In order to be eligible for Medicaid, you must qualify based on your earnings, family size, and disability status – these are all factors that may vary by state. Eligibility is also affected by whether you’re single or married. For example, single, unmarried seniors with Medicaid coverage that covers long-term care can’t possess countable assets that go over a certain limit. Those same individuals are also restricted on a monthly basis for income.
By the same token, married seniors cannot possess countable income that goes over a certain number month to month. With that said, you are allowed to keep a specified amount of income per month which varies if you’re single or married.
A reverse mortgage may affect your Medicaid eligibility depending on what reverse mortgage payout method you choose. In most states, one of the Medicaid eligibility requirements states that the recipient must not have more than $2,000 in countable assets (or $3,000 between married couples). Make sure to contact a Medicaid specialist to confirm this information because things change every month.
Medicaid rules have rules about countable assets. Assets typically use for Medicaid eligibility include bank accounts, stocks and bonds, Real estate (other than your main residence), additional vehicles besides one. There are also assets that Medicaid does not count for eligibility and may include your primary home, personal belongings, one car, life under $1,500 face value, and a limit of $1,500 in savings set aside for funeral arrangement. A reverse mortgage is not considered income for Medicaid. Payments from a reverse mortgage are categorized as loan proceeds. This is also why reverse mortgages do not impact your taxes.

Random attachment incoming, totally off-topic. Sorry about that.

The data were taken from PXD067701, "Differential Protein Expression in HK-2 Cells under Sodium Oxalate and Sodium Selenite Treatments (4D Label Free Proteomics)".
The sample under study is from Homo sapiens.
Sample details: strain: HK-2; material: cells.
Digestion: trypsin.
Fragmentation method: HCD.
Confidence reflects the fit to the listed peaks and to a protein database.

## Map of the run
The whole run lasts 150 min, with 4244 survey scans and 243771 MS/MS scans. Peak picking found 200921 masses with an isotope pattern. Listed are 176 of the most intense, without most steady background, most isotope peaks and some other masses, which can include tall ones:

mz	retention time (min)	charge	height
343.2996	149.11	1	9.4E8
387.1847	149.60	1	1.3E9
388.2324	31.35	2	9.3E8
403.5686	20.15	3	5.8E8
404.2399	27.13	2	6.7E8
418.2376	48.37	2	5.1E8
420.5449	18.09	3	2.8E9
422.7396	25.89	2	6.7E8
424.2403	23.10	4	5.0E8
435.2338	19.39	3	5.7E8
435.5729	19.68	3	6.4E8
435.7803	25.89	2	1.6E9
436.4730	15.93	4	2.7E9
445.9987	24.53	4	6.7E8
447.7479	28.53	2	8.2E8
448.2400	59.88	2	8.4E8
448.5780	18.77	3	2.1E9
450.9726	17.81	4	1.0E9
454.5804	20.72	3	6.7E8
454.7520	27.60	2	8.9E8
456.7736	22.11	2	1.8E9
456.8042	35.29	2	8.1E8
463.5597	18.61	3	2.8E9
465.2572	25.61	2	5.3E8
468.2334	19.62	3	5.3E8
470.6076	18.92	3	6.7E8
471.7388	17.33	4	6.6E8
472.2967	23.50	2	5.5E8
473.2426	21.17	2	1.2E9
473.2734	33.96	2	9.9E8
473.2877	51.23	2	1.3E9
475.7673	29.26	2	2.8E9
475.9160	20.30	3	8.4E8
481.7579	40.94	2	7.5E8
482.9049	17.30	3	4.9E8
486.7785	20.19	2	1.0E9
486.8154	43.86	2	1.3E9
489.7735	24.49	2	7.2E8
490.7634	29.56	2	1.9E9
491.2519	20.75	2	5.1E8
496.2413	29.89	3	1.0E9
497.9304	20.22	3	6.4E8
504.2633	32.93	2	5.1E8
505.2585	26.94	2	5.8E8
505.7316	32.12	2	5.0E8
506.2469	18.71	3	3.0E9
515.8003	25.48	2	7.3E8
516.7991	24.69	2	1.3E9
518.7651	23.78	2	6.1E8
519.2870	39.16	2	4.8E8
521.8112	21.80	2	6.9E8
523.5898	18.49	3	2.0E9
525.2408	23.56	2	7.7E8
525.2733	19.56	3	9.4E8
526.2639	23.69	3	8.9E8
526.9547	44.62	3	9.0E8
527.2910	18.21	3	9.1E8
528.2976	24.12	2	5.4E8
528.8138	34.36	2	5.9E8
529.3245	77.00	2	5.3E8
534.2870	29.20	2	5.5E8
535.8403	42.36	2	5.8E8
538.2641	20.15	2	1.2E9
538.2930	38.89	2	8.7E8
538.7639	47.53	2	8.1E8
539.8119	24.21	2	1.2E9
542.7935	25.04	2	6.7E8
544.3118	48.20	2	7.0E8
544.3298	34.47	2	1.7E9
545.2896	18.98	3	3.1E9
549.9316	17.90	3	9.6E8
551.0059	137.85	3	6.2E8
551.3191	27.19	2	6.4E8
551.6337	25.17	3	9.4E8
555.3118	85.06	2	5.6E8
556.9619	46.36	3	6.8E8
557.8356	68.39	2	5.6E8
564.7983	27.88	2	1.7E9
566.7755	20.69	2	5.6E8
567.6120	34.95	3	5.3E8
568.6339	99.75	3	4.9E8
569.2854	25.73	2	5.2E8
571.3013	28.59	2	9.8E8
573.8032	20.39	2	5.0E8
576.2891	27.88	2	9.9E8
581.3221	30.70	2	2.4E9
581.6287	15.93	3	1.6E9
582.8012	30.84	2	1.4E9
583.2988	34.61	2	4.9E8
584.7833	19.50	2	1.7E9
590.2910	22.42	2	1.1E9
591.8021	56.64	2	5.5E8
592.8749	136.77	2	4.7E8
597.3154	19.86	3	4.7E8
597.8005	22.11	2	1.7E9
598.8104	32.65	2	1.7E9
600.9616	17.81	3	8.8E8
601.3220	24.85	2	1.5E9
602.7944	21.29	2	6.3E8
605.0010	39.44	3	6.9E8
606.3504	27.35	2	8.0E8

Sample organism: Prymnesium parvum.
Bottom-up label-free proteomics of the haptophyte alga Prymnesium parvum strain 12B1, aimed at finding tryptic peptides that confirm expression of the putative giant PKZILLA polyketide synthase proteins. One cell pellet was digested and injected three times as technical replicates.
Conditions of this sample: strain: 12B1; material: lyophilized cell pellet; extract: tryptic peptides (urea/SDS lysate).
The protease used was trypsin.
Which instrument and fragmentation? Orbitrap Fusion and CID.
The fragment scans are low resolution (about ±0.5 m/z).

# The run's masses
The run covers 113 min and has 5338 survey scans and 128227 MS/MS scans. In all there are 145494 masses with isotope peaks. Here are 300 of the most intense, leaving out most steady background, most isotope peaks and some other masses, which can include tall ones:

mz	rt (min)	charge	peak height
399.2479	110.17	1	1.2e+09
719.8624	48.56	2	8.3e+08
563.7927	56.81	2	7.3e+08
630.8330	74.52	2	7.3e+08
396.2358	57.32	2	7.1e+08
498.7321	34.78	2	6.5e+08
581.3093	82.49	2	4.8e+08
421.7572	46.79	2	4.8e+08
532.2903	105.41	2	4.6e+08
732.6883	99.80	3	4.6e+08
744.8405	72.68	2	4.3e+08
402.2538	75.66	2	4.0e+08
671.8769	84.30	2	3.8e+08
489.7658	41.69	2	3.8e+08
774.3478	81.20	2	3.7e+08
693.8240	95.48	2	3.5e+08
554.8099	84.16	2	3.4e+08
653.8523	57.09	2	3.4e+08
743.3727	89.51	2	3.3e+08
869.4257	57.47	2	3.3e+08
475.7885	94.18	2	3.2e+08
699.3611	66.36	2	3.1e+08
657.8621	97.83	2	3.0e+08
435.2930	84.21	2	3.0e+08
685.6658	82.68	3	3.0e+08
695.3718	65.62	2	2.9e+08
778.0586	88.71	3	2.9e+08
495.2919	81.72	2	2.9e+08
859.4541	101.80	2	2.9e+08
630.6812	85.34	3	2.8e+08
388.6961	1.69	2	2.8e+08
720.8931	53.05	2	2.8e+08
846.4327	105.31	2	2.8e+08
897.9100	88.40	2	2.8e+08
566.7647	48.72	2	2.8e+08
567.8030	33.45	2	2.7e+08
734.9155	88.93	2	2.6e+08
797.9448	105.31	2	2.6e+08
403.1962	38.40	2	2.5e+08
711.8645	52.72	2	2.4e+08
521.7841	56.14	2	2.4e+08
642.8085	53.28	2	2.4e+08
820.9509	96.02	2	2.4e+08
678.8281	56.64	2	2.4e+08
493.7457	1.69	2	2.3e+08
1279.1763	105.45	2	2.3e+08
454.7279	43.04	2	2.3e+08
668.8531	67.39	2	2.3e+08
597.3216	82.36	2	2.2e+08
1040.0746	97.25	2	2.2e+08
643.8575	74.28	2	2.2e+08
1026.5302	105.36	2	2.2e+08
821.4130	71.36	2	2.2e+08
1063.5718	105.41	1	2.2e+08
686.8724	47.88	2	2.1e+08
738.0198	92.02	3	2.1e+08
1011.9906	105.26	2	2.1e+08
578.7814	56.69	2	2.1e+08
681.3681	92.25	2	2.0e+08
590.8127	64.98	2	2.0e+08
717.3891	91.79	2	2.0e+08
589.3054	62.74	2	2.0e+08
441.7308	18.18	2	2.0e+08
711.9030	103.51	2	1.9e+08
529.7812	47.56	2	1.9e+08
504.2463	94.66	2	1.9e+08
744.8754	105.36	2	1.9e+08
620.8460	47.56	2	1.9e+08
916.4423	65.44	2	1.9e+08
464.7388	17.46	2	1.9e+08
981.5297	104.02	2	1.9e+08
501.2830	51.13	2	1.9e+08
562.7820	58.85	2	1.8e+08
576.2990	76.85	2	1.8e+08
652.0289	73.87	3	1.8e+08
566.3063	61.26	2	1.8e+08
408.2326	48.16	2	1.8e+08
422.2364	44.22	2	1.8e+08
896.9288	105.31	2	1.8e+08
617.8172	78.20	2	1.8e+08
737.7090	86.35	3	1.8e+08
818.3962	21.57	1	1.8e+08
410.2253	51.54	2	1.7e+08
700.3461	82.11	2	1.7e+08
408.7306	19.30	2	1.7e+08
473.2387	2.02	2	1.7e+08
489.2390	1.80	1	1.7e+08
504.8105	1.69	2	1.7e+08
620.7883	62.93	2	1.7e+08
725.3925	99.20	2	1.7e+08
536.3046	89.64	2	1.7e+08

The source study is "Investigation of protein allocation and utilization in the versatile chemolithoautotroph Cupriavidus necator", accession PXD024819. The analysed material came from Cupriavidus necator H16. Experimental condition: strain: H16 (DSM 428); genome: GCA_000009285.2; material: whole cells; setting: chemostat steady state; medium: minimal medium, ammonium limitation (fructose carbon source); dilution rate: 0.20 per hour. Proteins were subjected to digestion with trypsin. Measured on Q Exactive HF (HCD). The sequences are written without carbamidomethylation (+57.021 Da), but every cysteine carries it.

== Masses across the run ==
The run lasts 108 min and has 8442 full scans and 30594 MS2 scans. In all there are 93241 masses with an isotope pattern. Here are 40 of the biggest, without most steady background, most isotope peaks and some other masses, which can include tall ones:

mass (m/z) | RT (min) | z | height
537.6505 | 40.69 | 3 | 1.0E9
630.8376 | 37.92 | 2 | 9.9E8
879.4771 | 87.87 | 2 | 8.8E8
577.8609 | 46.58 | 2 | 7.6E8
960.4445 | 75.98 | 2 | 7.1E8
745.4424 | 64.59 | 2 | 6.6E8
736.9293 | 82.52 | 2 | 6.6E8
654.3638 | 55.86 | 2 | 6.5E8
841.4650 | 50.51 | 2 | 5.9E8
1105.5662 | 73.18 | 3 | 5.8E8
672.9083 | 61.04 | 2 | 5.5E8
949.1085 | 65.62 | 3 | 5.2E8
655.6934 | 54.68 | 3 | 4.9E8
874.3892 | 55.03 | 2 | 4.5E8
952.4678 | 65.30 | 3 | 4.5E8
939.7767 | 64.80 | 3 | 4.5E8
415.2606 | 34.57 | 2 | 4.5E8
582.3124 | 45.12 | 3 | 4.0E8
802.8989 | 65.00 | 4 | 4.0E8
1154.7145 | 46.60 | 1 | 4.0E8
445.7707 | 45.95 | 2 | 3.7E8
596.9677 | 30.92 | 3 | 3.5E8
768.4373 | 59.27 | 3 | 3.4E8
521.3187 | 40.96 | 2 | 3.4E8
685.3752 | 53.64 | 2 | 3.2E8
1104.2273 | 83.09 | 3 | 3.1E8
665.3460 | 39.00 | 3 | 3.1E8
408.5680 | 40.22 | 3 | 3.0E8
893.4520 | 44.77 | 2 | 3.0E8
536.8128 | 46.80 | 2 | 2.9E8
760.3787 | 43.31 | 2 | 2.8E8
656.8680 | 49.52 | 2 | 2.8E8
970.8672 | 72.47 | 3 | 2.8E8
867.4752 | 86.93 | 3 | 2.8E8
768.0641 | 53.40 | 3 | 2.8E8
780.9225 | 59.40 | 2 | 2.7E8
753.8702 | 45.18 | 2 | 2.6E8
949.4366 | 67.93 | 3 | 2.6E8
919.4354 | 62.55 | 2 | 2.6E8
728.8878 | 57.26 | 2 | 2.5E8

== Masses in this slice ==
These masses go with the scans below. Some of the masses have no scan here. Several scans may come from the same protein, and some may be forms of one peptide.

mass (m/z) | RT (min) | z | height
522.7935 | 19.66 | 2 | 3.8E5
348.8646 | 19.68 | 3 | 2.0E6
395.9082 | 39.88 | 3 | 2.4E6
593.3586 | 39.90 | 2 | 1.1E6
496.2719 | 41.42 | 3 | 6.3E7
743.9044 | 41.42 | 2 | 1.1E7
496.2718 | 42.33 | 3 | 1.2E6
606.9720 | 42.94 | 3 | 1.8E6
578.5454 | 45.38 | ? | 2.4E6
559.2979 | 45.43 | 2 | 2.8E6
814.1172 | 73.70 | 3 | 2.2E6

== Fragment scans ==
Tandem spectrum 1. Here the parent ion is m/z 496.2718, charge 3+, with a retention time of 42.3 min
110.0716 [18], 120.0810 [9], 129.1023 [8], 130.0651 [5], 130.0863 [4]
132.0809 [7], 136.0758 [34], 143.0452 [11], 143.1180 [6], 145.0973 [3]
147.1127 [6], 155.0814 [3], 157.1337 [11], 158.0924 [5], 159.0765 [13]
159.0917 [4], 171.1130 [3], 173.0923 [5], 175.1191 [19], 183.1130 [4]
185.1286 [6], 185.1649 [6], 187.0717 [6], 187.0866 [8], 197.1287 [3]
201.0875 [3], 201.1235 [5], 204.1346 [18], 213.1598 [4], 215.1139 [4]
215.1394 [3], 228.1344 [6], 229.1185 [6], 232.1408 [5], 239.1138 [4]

A reverse mortgage doesn’t affect the Medicaid income eligibility requirement because the payout does not count as income; rather, they are loan proceeds. However, if you choose a lump sum disbursement for your payout, but do not spend all of the proceeds, any leftover funds are considered countable assets after 30 days. If you exceed your asset limit, you may be ineligible for Medicaid coverage. This is important -- you should use the reverse mortgage proceeds that you will need and keep the rest in the reverse equity line for later. For example, let’s say, for example, that you’re single and you have a Medicaid eligibility requirement of $2,000 in countable assets. Then, let's say you receive a lump sum of $5,000 from reverse mortgage proceeds but you only spend $3,000 of the funds during the month in which you received the payout. You put the remaining $2,000 in the bank. After 30 days, you would become ineligible for Medicaid because that money is then considered an asset. Be smart. Be strategic. Know your math.
Just remember -- a reverse mortgage payout doesn’t immediately disqualify your Medicaid benefits, but it’s important to be mindful of how you spend your loan proceeds within a given amount of time. Getting a reverse equity line is prudent because you can draw out what you need, when you need it. Only use what you deem necessary from from the reverse mortgage credit line, and leave the rest in the credit line.
Paul E. Scheper, President